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Federal Aviation Administration Fire-Safety Mission Thomas E. McSweeny* Aircraft fire safety has always been an issue of high priority with the flying public. As the agency with prime responsibility for aviation safety, the Federal Aviation Administration (FAA) continuously endeavors to maintain and enhance fire safety. These attempts include ensuring the safety of new aircraft designs through the certification process, of new aircraft in production through manufacturing inspection, and of aircraft in use through strict maintenance and inspection requirements. All attempts involve enforcement of standing safety requirements as laid down in the Federal Aviation Regulations and elaborated upon in a variety of documents, such as Aerospace Recommended Practices, Advisory Circulars, and technical reports. These requirements are kept technologically current by dozens of ad hoc committees operating under the aegis of organizations like the Society of Automotive Engineers. in addition to the standing regulatory requirements, new standards for aircraft fire safety are periodically imposed. In the case of an immediate and known threat to safety, FAA certification authorities issue Airworthiness Directives. These require modification of specific aircraft models that have a feature identified as a safety threat. Occasionally, aircraft accidents or tests allow the FAA to pinpoint an area where a new fire safety requirement could offer demonstrable safety improvements for all aircraft of a given size or class. Such new requirements are established through a formal public rule-making process. FAA fire-safety research and development, as well as test and evaluation, have traditionally been directed to support the rule-making process for near-term attainable improvements. Such work has also served to screen out unproductive or counterproductive regulatory endeavors whose deficiencies are identified in full-scale testing. At the present time, major near-term f~re-safety research and development efforts are aimed at Malone replacement, fuselage burnthrough resistance, onboard cabin water-spray systems, cargo compartment protection, and flight data recorder fire resistance. These near-term activities have resulted in the technical basis for many fire-safety design considerations. The FAA's role in air transport safety has been fundamentally mollified through the provisions of the Aviation Safety and Research Act of 1988. This legislation has charged the FAA with the new mandate of carrying out long-term, basic research in many areas. These include not only improvement of fire safety but also how to deal with the safety of operating aging aircraft; how to understand human factors issues involving flight crews, aircraft mechanics, and air traffic controllers; and how to develop an air traffic control system to handle future fleet growth safely. Such long-range research offers the FAA a new dimension to our responsibilities of promoting a safe aviation system. It presents the FAA with organizational challenges such as obtaining resources, identifying the most productive research directions, and integrating this work into the FAA safety processes. In the specific area of fire safely, which is the subject of this conference, the FAA has developed a plan or framework for initiatives with a longer-term safety payoff. A successful *Director, Aircraft Certification Service, Federal Aviation Administration, Washington, D.C. 3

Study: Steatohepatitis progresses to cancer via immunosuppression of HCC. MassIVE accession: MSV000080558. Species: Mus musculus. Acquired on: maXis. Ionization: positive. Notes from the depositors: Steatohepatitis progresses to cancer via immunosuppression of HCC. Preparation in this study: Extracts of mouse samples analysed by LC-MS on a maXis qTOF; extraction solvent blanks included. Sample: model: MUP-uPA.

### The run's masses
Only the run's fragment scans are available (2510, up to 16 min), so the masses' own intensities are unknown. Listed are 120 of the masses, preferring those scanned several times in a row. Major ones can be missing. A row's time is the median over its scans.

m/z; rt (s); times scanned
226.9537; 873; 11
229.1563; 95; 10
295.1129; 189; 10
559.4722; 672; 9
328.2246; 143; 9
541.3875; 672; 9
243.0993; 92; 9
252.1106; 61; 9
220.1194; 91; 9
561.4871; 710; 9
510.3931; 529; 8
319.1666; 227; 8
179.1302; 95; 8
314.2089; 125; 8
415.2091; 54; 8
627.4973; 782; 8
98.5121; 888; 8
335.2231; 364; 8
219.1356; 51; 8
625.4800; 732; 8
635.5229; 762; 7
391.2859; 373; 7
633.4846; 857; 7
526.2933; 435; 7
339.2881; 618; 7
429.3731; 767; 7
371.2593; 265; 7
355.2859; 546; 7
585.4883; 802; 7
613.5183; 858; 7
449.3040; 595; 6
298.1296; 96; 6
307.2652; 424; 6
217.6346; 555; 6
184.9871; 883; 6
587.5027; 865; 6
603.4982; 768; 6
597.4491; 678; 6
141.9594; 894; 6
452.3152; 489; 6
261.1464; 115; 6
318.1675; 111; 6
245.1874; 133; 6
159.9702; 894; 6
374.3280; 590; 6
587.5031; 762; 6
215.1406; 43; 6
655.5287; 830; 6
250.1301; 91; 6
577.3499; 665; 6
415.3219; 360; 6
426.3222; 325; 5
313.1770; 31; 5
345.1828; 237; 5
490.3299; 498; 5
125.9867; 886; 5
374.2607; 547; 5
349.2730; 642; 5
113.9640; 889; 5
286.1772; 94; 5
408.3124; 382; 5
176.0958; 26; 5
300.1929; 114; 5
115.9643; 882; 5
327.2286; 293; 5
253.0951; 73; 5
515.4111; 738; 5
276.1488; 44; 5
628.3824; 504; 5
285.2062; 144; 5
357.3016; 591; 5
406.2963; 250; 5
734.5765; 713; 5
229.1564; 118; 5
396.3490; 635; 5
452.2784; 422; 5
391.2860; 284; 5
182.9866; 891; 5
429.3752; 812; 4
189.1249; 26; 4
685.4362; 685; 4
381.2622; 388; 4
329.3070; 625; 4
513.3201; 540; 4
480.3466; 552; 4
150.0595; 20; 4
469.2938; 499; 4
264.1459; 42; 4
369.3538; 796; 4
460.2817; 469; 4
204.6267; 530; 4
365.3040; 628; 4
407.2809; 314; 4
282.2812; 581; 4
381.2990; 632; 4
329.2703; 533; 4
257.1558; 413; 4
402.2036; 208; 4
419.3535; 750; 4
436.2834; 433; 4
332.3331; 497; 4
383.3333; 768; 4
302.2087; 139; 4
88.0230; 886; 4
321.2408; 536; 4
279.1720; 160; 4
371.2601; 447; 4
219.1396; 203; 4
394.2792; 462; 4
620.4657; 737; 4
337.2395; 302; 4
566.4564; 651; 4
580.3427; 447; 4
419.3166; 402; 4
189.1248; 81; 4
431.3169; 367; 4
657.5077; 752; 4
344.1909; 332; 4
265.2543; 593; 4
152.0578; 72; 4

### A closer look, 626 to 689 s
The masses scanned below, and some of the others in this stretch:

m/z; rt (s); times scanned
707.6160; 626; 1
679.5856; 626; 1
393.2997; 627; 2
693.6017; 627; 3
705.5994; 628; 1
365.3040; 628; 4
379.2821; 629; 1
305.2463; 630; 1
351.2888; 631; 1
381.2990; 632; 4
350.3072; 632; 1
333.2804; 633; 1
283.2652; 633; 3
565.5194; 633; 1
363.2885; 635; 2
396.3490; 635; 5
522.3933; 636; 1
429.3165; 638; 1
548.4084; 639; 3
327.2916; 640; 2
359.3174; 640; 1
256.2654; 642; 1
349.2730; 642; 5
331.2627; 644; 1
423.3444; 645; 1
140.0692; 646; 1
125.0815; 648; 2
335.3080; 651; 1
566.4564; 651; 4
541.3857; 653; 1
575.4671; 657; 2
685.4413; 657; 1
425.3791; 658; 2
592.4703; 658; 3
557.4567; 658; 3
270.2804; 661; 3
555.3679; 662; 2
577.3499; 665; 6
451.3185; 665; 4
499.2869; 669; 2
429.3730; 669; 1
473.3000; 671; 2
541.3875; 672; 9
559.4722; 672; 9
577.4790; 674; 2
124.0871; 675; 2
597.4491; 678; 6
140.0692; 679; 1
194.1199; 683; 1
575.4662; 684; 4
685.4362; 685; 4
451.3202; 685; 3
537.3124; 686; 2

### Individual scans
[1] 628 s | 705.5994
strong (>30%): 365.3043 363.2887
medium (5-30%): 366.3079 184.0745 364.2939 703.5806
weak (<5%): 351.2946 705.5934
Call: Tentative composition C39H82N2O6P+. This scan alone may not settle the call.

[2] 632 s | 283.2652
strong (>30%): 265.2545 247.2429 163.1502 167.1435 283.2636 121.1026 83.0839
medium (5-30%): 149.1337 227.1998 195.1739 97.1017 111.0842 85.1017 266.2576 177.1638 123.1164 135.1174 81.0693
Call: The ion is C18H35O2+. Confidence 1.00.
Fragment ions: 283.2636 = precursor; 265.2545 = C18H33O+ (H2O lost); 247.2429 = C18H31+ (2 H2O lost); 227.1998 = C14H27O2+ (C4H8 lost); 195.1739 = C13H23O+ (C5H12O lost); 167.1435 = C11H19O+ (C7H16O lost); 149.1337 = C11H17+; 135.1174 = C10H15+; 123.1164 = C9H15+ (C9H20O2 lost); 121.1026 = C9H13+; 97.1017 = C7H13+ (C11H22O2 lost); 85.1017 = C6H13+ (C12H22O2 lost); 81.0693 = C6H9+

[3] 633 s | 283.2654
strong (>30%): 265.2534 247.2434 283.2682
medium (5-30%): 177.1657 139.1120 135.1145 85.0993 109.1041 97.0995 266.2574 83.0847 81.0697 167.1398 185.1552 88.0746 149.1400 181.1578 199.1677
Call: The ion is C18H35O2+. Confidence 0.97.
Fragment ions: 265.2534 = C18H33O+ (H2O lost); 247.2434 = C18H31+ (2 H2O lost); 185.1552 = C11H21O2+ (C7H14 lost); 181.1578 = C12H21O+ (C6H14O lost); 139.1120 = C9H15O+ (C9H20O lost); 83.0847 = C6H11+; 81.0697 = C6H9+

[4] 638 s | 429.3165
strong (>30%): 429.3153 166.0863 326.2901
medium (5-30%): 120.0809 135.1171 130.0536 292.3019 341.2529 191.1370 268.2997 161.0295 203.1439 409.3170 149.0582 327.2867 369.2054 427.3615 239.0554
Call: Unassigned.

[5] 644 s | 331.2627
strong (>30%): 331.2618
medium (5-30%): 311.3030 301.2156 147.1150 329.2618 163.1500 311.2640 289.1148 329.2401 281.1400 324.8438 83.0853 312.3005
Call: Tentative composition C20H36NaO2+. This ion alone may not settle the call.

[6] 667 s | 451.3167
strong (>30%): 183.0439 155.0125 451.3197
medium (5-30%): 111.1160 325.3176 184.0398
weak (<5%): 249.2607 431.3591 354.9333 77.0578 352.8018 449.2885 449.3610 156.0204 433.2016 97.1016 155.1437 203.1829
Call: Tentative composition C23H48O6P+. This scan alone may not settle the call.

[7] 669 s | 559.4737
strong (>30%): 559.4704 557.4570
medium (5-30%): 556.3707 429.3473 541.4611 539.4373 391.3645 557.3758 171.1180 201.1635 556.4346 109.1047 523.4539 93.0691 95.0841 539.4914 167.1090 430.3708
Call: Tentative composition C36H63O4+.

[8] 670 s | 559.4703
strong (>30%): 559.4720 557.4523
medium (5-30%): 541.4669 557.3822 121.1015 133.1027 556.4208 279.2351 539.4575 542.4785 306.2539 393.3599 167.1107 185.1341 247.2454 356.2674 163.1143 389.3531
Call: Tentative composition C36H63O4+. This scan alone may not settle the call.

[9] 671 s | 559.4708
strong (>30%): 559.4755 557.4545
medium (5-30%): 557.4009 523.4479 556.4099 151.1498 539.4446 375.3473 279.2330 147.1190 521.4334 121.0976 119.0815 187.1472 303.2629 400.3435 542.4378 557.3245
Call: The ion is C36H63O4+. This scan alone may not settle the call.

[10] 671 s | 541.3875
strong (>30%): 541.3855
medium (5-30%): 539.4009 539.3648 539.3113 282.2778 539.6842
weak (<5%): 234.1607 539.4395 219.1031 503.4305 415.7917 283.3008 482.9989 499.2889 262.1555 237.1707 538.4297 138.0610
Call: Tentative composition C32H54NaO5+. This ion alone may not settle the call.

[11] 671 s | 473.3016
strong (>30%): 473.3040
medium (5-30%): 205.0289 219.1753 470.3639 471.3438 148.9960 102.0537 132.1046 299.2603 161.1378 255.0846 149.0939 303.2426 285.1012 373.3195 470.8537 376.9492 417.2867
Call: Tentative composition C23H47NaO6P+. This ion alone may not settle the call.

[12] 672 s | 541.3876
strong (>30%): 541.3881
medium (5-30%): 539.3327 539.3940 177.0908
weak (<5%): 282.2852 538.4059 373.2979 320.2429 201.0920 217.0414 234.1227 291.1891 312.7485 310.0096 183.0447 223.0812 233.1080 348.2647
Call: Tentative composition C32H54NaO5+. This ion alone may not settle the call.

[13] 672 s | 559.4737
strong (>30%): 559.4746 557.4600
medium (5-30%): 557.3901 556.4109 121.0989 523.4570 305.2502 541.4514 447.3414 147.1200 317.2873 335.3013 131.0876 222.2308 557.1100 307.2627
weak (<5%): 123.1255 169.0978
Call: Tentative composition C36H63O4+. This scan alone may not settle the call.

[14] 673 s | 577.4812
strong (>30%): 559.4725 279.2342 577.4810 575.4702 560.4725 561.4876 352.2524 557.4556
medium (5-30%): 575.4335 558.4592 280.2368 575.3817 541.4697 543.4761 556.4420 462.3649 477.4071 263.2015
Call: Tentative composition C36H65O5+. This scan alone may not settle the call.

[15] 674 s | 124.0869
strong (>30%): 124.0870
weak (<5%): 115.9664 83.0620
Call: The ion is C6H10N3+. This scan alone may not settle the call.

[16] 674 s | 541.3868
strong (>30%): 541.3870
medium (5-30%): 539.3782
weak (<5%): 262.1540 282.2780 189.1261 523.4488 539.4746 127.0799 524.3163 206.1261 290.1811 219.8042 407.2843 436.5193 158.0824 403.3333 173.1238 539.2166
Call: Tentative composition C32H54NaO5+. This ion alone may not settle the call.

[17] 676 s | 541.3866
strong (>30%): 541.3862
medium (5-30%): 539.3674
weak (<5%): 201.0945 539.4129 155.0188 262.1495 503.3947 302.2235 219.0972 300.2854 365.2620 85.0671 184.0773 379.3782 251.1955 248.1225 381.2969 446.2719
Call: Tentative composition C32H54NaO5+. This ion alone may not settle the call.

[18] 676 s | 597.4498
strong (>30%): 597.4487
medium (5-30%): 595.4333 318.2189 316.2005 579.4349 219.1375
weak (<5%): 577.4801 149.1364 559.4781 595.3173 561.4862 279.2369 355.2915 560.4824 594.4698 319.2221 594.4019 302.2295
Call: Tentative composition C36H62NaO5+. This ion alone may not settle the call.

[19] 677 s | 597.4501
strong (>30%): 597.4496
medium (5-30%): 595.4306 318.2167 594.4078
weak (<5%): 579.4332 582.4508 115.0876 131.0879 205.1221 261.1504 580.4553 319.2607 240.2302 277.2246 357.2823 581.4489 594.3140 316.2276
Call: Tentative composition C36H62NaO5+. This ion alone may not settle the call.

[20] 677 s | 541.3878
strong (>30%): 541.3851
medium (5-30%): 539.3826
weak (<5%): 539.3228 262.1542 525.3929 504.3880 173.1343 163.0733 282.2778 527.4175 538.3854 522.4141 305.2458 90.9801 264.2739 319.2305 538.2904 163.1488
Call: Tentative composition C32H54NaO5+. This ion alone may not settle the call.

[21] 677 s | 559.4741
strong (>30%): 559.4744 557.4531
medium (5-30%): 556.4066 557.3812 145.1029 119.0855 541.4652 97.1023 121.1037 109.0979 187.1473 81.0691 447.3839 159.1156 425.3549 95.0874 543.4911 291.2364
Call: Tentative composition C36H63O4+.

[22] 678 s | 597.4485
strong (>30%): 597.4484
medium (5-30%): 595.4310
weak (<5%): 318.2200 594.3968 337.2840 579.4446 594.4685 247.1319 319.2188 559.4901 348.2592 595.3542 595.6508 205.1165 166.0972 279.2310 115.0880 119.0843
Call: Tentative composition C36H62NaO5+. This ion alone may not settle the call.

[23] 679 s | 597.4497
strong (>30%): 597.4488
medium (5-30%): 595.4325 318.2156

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4 Improved Fire- arm Smoke-Resistant Materials long-term fire research program will provide the FAA with the third leg of a platform to provide a stable basis for future f~re-safe aircraft. Rulemaking and Airworthiness Directives have proven their worth in the fire-safety record of today's aircraft. The flying public demands that tomorrow's record be even better, and the FAA hopes that the results of this f~re-safety research effort will provide quantum improvements over today's technology. This research framework includes six major research thrust areas. They are I. fire modeling; 2. vulnerability analysis; 3. fire-resistant materials; 4. improved systems; 5. advanced suppression; and 6. fuel safety. These areas were identified through consultations with technical experts throughout the country and together represent the FAA's view of the best comprehensive approach that could be followed with unconstrained resources. Of these fire-safety research areas, fire-resistant materials is the topic on which the Congress has placed its greatest emphasis, and coincidentally it is the one area of the six that was rated highest in priority by FAA certification personnel. Consequently, this is the first area for which the FAA has sought full funding. The quest for cabin interior materials that are more fire resistant poses considerable challenges. In only a very superficial sense can an aircraft cabin interior be compared with other ~ .~ ~ it, ~ . . . . . . . inhabited structures. While the major function of a building structure is for self-support, aircraft fuselage structural toads are dominated by the pressure differential between the interior and the low pressures found at high altitudes. Whereas building insulation is rated for its characteristics of thermal protection, aircraft insulation has a primary sound-absorbing function. This list of unique selection criteria can go on, but the importance of low weight for all elements making up the aircraft cabin interior can never be underestimated. it is for this reason that new fabrics had to be developed to provide means to fire-block aircraft passenger seats to satisfy new fire- safely standards. In a modern jet transport, the sidewall panels, partitions, ceiling, and stowage bins are typically honeycomb composite assemblies with Nomex~ core, phenolic-impregnated fabric facesheets, and decorative layers of inks and thermoplastics. Seat covers are typically wool/nylon blends, while the fire-blocking layer may be polybenzimidazole, or a blend of loomed and Kevla~9. Seat back trays are typically molded polycarbonate. Overhead passenger service units can be of metal or Declare construction. Windows are stretched acrylic, while carpets are woo! or nylon. Floor panels might be of honeycomb construction with a Nomex~ core and epoxy- impregnated graphite facings. The insulation behind the interior panels is fiberglass bagged in MylaI49 liners. Cargo liners might be polyester or epoxy-impregnated fiberglass. Graphite fabrics are gradually moving in as lighter-weight replacements for fiberglass within the cabin. Polymers play a major role in the construction of aircraft interiors due to their many remarkable properties, which allow for a variety of desired end properties, ranging from weight and durability to comfort and aesthetics.